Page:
That’s the argument buried inside this Politico story by Steve Friess, “GOP digital divide may take years to bridge.” The article notes that the Republican Party lead the race in get-out-the-vote technology as recently as 2004 but has fallen far behind the Democrats since then. Part of the problem? The national GOP leadership jealously guards its database while Democrats make theirs — called the Voter Activation Network — open to anybody down the ticket.

The VAN grew out of Democratic desperation. In 2001, Sen. Tom Harkin (D-Iowa) assigned staffer Mark Sullivan to figure out a way for all Hawkeye Democrats to share voter information. Harkin and Democratic Gov. Tom Vilsack were both running for reelection in 2002. Sullivan created the VAN for Iowa and it helped candidates survive what was otherwise a brutal Republican wave year.

By 2006, Sullivan had created VANs for 25 state parties, and when Dean took over the party he decided the system needed to be unified as the cornerstone of his famed “50 state strategy.”

The GOP, by contrast, has no such system, an oversight that leads to the loss of information that could be valuable to others both in real time as well as from one election cycle to the next. If, for instance, a statehouse candidate has learned that a voter’s particular worry is health care, that would also be useful for a congressional candidate to know in deciding what campaign literature to send to that home. Or if a volunteer from one GOP campaign has already ferried a voter to the polls on Election Day, it’s best for other candidates in the vicinity to know, so as to not bother calling or visiting that person.

“We absolutely need a centralized database to record voter history, online and offline interactions and add in demographic data that we can learn from and social data we can learn from to get a full picture of our customers,” Pasi said.

Part of the VAN’s success comes from party discipline. Last summer, for instance, when the Clark County Democratic Party in Nevada briefly decided it wanted to try a different software vendor, it was quickly lashed back in line by DNC higher-ups who shuddered at the prospect that down-ballot candidates in Las Vegas, with 70 percent of the population in that crucial swing state, wouldn’t be contributing to the system.

That’s a level of commitment to a top-down approach that will be difficult for Priebus to attain for a party fundamentally opposed to forced collaboration.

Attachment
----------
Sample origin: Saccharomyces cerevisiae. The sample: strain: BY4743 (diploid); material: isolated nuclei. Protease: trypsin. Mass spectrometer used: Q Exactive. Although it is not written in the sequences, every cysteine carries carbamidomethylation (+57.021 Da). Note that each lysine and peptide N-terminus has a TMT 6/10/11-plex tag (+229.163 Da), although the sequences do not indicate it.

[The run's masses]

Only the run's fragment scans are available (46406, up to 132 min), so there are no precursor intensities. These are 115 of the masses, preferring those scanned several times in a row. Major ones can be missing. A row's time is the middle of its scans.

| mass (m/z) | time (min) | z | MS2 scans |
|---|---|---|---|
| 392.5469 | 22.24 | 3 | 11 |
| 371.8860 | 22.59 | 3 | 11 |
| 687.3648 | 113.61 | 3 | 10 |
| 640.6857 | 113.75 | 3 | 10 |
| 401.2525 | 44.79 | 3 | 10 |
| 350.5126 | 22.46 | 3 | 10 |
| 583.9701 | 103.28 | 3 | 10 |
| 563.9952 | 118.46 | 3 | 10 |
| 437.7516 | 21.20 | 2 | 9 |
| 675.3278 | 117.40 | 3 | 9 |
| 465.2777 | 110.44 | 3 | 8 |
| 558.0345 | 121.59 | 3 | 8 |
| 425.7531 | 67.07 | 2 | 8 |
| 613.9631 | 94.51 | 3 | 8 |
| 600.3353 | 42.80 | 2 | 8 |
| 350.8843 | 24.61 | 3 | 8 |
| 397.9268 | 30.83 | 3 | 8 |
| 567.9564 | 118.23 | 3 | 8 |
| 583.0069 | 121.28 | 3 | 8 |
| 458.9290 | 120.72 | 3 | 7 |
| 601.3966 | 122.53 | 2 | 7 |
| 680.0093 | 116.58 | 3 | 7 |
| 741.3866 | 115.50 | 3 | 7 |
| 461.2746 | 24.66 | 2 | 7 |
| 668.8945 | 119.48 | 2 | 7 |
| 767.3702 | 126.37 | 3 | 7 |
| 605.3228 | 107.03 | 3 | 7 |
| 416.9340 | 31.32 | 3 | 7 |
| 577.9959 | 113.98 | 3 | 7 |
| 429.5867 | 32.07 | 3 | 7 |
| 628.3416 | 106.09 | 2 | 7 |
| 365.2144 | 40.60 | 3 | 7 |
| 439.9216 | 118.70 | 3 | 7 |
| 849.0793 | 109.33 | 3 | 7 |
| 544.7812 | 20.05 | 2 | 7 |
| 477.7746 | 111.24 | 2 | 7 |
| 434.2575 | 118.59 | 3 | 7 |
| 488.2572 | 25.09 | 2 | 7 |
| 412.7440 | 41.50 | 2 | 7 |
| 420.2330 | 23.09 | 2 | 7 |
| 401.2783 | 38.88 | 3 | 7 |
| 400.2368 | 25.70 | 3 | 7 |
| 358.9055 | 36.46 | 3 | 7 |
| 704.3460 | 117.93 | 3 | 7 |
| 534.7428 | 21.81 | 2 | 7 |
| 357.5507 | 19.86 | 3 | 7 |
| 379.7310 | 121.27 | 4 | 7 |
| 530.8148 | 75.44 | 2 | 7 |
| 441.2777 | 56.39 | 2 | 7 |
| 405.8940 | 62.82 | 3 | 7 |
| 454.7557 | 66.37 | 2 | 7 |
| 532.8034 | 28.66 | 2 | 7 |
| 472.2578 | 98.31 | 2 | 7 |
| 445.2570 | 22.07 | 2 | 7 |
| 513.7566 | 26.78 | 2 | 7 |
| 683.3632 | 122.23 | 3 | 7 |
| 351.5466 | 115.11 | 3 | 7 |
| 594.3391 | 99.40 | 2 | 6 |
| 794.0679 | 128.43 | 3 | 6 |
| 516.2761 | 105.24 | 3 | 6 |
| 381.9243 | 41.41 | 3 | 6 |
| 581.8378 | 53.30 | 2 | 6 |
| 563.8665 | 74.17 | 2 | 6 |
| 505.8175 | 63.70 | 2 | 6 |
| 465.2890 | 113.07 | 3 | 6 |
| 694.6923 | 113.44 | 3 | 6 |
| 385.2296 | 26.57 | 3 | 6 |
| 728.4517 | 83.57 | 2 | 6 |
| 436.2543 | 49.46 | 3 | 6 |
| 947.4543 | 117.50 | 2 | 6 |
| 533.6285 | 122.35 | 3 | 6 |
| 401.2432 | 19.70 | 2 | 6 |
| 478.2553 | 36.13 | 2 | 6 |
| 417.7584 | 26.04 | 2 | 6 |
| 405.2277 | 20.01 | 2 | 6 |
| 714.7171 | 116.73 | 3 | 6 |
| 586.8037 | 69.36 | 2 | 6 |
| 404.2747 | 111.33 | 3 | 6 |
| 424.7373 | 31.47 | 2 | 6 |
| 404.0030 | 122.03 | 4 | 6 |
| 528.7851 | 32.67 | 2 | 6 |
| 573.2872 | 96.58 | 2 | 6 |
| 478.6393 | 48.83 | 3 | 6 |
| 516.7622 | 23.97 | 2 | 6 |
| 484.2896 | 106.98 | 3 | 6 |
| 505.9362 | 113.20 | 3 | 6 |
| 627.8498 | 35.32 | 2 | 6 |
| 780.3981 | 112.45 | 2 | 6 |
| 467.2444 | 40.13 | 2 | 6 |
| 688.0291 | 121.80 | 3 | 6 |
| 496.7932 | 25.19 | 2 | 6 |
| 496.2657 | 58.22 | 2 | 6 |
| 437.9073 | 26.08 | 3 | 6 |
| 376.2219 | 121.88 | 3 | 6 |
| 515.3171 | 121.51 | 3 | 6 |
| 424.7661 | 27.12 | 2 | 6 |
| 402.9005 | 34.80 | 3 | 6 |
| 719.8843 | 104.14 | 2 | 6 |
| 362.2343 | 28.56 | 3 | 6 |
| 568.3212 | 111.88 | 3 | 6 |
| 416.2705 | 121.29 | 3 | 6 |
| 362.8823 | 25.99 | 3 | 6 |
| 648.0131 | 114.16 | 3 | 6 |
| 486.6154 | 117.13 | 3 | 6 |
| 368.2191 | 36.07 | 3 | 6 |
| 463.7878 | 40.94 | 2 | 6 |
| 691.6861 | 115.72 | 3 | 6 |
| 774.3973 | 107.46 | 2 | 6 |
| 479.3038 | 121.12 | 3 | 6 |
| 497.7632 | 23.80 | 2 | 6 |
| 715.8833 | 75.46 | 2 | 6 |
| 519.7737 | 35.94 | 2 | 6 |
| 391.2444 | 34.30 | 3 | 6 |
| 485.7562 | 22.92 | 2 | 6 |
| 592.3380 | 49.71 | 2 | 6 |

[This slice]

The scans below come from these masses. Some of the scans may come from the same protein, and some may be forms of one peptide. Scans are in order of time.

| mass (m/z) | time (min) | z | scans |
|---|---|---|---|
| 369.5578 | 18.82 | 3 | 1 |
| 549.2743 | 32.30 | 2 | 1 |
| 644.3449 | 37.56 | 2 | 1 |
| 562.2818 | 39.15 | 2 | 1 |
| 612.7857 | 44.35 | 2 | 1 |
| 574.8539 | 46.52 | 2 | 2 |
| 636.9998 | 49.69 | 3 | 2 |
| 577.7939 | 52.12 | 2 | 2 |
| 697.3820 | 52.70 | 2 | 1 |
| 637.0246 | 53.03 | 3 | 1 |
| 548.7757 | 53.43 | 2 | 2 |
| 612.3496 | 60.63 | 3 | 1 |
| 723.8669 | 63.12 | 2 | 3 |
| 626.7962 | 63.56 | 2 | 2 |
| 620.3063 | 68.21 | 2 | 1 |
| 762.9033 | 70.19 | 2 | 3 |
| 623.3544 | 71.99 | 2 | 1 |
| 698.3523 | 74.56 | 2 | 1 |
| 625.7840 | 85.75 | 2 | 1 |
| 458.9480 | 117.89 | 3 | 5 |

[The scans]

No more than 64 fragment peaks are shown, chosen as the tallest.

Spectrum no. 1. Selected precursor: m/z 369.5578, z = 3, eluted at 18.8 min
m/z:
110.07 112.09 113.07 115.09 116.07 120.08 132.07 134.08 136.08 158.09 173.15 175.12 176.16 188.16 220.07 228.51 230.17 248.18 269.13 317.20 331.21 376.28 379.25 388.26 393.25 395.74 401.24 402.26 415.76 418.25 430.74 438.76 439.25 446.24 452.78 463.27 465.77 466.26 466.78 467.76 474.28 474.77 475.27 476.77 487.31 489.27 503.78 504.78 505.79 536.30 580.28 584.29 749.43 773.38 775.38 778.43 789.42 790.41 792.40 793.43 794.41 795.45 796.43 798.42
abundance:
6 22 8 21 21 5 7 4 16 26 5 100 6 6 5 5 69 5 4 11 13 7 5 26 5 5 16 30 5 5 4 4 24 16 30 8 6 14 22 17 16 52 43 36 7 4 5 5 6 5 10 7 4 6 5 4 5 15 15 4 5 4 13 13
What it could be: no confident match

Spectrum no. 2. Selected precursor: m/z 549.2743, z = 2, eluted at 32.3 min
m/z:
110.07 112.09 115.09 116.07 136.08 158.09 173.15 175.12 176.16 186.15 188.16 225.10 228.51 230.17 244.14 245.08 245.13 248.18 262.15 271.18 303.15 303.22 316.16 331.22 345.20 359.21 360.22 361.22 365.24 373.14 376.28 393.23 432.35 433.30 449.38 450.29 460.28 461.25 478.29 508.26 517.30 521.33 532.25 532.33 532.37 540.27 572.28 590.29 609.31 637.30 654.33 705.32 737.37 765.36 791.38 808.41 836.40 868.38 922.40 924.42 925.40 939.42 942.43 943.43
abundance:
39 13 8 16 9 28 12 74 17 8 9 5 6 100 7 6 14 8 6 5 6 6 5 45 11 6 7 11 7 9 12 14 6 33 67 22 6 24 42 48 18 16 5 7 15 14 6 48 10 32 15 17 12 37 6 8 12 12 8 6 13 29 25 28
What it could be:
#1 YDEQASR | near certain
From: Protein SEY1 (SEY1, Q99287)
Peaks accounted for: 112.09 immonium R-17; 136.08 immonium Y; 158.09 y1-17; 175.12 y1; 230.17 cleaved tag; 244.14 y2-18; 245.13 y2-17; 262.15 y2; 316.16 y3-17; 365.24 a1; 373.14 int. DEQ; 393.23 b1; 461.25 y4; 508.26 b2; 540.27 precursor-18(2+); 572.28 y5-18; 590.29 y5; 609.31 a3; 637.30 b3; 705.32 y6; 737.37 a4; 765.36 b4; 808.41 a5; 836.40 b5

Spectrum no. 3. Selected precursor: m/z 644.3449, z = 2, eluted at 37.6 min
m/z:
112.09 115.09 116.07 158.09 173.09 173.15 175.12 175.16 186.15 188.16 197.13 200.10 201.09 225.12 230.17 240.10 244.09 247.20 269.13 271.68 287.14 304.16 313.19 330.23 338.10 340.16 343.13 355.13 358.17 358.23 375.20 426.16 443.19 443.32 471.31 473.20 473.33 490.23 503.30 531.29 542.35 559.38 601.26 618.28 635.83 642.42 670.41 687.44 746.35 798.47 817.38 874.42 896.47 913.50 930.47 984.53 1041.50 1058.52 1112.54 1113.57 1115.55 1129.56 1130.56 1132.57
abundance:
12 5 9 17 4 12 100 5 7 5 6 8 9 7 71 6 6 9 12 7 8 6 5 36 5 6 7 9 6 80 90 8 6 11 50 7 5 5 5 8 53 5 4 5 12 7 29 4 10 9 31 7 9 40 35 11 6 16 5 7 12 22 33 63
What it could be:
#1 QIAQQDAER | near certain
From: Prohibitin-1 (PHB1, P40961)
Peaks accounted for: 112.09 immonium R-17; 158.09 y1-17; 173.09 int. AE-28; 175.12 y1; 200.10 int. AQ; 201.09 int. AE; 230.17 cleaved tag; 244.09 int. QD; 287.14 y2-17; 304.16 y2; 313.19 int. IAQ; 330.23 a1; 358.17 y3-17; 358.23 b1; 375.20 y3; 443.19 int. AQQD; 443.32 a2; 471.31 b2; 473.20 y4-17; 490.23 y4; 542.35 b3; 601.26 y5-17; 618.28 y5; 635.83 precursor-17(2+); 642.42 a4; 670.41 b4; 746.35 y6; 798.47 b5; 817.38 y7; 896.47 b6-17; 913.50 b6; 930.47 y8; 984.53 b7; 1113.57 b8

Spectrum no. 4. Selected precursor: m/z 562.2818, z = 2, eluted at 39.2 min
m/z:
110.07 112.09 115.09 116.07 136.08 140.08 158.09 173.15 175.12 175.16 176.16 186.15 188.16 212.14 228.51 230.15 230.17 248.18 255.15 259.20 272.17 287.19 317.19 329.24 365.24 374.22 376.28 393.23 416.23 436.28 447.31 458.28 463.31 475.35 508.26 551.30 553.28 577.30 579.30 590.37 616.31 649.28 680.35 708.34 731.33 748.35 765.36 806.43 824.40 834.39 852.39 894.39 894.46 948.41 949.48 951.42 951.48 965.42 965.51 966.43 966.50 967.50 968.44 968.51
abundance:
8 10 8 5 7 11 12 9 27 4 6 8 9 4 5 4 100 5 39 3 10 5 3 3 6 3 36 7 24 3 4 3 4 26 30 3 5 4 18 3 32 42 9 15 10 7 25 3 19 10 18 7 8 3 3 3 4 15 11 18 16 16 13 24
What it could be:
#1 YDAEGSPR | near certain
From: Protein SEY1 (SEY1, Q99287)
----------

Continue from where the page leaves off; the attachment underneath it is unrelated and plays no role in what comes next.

“The nature of conservatism is about individual free-market thinking and competition and not about looking to create a strong collective for the betterment of society,” said Harris, who also managed the digital efforts for Newt Gingrich, Allen West and Linda McMahon in 2012. “It’s almost a socialist premise. But Republicans need to adopt that collective mind-set because we are going up against a data giant and a data giant that is built by really, really smart tech geeks that Republicans simply don’t have.”

Friess notes the epic failure of the Romney campaign’s get out the vote database but argues it may not have helped that even if it did work as intended:

There were some efforts in 2012 to replicate elements of the Democrats’ apparatus, but they were short-lived, glitchy or parochial. Romney, for instance, tried to create an Election Day database program called ORCA to keep track of who had made it to the polls and who needed prodding. It was a spectacular flop; volunteers weren’t properly trained and the bug-riddled system crashed at crucial moments.

Yet even if ORCA had functioned perfectly, its information would have been available solely to Romney’s campaign. Thousands of Romney-supporting volunteers and staffers for candidates elsewhere on the ballot could have helped and might have avoided redundant voter-outreach efforts were they included.

“As far as we know, they have no shared system that’s used up and down the ballot,” said Jim St. George, managing partner for VAN, which merged with the Democratic campaign software company NGP in 2010.